Author Topic: Gurn's Classical Corner  (Read 518472 times)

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Offline Gurn Blanston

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Re: Gurn's Classical Corner
« Reply #220 on: March 11, 2009, 06:20:55 PM »
Mozart, WA (1756-1791) - Symphonies w/ Mackerras & the Prague Cham Orch on Telarc - released as a 10-CD box at a fabulous price - just arrived the other day and starting my listening experience; I had 3 previous CDs of these works, but this is my first 'complete' set of the Mozart Symphonies; do own a number of different conductors in the latter half of Mozart's output in this repertoire - in fact, love this guy in a variety of different approaches.

So, my reason for posting is not to start a discussion of Mozart 'Symphony Sets' (we already have these threads), but to discuss several issues of Mozart's output in this genre:  1) Authenticity, esp. of the early Symphonies, e.g. on the first disc of this set the No. 1 Symphony, likely authentic, was composed by Wolfie in London when in was 8 y/o!  However, some of the later 'early' works were likely composed by others, including his father & Abel; 2) Sequence of these works - the numbers relative to the Symphonies was intermixed, but the Kochel numbers are in order; and 3) Performance - his first 'verified' symphony was written in 1764 and the last toward the end of his life a quater of century later - how should these works be performed?  I like Mackerras' approach (why buy the box?), but of course there are so many other ways to perform these works.  So, thus the questions - Dave  :D



Dave,
I have this box too, it is my favorite modern instrument set (by a good margin).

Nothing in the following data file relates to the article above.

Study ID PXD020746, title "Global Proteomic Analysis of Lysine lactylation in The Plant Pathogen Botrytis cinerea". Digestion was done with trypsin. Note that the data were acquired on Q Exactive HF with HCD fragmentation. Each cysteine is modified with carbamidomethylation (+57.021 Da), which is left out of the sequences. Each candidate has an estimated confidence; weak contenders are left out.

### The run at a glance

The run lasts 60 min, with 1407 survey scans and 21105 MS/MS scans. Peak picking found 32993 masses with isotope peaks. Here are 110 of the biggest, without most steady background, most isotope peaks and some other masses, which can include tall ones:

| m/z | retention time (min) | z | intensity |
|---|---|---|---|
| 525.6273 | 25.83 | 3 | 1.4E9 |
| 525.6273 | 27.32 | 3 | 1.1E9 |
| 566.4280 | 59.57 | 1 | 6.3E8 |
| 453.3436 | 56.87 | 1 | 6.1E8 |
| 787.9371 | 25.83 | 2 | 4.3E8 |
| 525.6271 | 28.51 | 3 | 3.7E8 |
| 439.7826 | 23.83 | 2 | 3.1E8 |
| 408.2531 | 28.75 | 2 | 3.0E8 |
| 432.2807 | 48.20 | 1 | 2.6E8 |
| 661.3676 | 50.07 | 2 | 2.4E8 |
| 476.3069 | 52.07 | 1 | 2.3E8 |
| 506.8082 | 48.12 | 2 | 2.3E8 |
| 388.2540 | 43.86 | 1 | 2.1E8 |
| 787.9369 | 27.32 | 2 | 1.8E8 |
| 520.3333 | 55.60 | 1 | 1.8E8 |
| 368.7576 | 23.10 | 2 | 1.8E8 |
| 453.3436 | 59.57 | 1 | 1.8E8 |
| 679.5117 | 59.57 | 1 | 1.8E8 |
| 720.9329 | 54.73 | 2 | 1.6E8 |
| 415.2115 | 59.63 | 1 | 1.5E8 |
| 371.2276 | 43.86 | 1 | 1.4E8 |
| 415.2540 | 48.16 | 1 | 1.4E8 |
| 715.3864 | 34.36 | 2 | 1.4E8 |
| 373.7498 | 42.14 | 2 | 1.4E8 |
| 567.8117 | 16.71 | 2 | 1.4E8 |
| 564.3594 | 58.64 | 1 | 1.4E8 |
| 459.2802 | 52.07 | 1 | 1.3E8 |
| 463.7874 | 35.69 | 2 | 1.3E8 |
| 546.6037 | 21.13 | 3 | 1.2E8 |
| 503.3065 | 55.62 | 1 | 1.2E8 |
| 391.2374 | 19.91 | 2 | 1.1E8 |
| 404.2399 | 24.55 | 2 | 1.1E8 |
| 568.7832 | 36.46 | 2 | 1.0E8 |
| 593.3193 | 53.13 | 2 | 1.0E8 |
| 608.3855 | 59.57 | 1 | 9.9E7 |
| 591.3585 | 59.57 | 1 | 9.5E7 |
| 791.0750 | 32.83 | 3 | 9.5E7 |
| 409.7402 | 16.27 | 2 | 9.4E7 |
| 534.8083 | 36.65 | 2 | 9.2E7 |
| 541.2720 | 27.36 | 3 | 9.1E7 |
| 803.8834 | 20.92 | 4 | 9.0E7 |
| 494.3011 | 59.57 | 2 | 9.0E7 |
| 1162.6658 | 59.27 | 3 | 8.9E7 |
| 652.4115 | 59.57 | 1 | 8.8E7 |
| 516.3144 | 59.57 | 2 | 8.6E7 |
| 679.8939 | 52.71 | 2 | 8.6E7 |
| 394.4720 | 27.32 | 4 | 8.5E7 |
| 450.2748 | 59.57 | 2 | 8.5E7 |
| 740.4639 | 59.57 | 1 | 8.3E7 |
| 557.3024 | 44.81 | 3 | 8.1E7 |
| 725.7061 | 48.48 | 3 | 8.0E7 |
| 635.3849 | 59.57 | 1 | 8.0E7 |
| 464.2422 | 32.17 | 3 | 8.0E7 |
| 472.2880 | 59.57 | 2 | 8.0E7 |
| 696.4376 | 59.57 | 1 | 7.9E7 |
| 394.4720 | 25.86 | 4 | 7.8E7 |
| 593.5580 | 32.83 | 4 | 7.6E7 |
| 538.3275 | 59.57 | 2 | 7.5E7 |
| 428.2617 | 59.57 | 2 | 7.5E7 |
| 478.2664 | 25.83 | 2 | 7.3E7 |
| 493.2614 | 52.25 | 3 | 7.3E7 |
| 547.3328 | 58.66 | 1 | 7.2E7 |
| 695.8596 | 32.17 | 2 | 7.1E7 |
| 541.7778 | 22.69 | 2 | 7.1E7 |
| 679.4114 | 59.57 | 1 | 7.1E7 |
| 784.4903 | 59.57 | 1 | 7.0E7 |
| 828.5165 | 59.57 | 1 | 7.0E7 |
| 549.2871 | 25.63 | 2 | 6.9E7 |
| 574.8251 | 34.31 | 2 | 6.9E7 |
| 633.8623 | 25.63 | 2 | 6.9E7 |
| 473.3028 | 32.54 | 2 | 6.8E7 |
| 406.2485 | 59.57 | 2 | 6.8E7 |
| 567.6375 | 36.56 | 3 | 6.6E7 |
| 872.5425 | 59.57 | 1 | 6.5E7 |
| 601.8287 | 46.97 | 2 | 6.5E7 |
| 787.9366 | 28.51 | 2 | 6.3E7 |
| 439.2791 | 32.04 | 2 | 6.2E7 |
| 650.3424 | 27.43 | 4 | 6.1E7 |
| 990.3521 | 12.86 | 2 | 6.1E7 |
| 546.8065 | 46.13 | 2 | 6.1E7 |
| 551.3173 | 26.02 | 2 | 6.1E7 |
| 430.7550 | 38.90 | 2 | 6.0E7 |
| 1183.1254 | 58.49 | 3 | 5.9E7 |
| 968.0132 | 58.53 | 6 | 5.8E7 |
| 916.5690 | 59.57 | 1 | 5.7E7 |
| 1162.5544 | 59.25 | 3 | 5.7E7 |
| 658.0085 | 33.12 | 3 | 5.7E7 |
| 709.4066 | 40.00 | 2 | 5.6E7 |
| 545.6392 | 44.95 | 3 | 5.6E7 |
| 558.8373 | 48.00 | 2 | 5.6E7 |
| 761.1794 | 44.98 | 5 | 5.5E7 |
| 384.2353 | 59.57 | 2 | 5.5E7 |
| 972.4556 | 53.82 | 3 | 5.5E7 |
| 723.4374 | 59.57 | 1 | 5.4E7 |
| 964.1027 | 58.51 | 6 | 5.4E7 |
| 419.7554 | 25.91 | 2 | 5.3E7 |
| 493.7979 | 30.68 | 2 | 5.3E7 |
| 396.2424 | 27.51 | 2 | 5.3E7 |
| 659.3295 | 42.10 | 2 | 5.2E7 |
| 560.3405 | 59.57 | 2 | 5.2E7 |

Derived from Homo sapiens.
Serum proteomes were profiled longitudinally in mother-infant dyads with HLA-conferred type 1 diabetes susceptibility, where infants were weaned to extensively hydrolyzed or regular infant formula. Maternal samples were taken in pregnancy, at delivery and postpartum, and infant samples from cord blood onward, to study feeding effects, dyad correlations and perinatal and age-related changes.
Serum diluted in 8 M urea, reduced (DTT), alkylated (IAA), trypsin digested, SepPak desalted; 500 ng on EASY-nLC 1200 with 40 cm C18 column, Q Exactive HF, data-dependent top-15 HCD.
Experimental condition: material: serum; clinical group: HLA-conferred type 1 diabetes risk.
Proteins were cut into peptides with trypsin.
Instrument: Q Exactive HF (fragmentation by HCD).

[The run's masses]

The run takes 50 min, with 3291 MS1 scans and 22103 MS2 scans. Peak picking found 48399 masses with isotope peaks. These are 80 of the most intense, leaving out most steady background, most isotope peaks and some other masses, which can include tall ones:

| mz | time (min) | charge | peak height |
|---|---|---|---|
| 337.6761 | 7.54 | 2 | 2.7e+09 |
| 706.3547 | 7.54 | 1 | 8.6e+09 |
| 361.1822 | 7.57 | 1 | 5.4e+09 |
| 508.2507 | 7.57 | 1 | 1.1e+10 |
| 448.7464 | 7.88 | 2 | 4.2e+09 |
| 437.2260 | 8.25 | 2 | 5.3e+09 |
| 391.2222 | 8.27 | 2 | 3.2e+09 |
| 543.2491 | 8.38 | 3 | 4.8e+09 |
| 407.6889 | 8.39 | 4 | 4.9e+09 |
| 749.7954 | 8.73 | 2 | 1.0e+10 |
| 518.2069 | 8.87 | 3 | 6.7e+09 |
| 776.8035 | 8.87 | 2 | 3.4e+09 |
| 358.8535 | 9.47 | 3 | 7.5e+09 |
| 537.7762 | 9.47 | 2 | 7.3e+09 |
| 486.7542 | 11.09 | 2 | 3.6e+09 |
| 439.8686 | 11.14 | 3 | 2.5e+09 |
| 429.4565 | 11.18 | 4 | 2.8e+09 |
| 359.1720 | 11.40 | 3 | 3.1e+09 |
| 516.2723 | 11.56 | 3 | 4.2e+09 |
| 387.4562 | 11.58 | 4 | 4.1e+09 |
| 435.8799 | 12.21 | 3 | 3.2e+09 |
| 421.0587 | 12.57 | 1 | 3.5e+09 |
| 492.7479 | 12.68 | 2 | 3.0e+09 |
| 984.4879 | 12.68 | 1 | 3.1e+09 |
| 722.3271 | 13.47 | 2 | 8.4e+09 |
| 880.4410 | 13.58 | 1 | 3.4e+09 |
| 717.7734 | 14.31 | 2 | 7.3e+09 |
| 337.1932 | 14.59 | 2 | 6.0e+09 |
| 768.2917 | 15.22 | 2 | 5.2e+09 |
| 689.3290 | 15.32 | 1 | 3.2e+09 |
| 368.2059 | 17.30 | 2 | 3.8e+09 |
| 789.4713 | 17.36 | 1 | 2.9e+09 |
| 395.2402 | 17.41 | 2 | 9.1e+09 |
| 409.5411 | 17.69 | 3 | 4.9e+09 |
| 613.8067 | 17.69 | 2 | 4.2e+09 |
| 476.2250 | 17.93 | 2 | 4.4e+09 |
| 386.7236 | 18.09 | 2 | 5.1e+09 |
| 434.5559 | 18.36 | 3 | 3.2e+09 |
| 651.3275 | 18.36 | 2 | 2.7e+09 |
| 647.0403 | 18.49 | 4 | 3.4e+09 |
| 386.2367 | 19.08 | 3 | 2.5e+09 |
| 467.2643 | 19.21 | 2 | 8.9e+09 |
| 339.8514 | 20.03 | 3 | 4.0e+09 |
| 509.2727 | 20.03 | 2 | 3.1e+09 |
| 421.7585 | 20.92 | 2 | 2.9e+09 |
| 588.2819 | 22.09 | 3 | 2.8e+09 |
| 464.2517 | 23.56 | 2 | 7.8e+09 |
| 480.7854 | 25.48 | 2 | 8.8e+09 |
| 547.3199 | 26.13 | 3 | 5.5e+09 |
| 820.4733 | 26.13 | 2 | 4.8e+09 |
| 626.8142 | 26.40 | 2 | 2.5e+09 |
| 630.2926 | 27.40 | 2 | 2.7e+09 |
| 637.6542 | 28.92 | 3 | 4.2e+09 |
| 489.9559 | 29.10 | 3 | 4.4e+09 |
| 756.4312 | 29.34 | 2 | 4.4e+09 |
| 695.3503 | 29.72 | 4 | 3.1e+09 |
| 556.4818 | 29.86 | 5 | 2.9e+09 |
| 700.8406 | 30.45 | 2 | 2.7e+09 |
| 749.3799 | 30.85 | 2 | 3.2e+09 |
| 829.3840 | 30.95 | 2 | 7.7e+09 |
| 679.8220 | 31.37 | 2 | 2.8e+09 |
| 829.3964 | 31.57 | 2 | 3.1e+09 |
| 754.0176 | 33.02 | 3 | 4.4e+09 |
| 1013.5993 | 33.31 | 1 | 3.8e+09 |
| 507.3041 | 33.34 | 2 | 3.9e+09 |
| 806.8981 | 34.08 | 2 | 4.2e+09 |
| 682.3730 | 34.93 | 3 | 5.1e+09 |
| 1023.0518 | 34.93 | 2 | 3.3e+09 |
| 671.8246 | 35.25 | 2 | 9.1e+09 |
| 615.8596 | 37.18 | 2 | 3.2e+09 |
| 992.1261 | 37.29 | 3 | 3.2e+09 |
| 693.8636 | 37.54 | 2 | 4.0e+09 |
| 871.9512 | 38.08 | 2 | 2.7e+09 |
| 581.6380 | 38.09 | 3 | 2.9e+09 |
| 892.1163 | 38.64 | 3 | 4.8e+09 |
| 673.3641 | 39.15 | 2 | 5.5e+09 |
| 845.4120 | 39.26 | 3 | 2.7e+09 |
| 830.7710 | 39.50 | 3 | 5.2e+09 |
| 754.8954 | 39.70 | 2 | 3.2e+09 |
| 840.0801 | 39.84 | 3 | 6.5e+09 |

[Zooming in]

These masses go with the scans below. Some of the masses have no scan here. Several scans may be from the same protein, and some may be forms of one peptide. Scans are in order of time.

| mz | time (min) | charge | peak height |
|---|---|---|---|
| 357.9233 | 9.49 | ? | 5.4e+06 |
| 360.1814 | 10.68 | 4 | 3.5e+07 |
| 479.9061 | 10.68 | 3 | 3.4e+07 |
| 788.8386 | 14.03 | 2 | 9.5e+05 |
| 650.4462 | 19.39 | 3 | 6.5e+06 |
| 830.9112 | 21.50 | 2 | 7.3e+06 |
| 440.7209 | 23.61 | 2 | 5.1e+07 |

Interesting questions. Maybe ones that don't have a definitive answer either.

Authenticity - At this point, our best recourse on this question is the Neue Mozart Ausgabe (The New Mozart catalog) which has finally been completed within the last couple of years. It is essentially the replacement for Köchel. The editor-in-chief of this project was Dr. Neal Zaslaw, who coincidentally authored a couple of superb books about Mozart, one which should be on everyone's shelf (The Compleat Mozart), and another that is a specialist volume, The Symphonies of Mozart. He also wrote The Piano Concertos of Mozart, but since I don't have it, it remains lower in my estimation ;D . In any case, it is Zaslaw's contention that since we don't have the original manuscripts for a lot (most?) of these early works, we may never know for sure what the story is. So they are instead analyzed on stylistic grounds (a tricky proposition at best). The likelihood that they are by Abel is slim. There is little doubt that Leopold had a hand in some of them, at the very least in copying and correcting obvious errors. The creative part of them is most likely Mozart himself. You will note that the numbering jumps from #1 (K 16) to #4 (K 19). K 17 & 18 (#2 & 3) are omitted as being certainly not by Mozart. So there are examples of works omitted. There are also works added, such as K 19a. This was a manuscript found much later on (in the 20th century, I believe) and attributed for mostly circumstantial reasons. Direct evidence is lacking in either direction. This is going to be the story on a lot of them, so you may never find satisfaction. I've decided to simply enjoy them, because whoever wrote them was a good craftsman. :)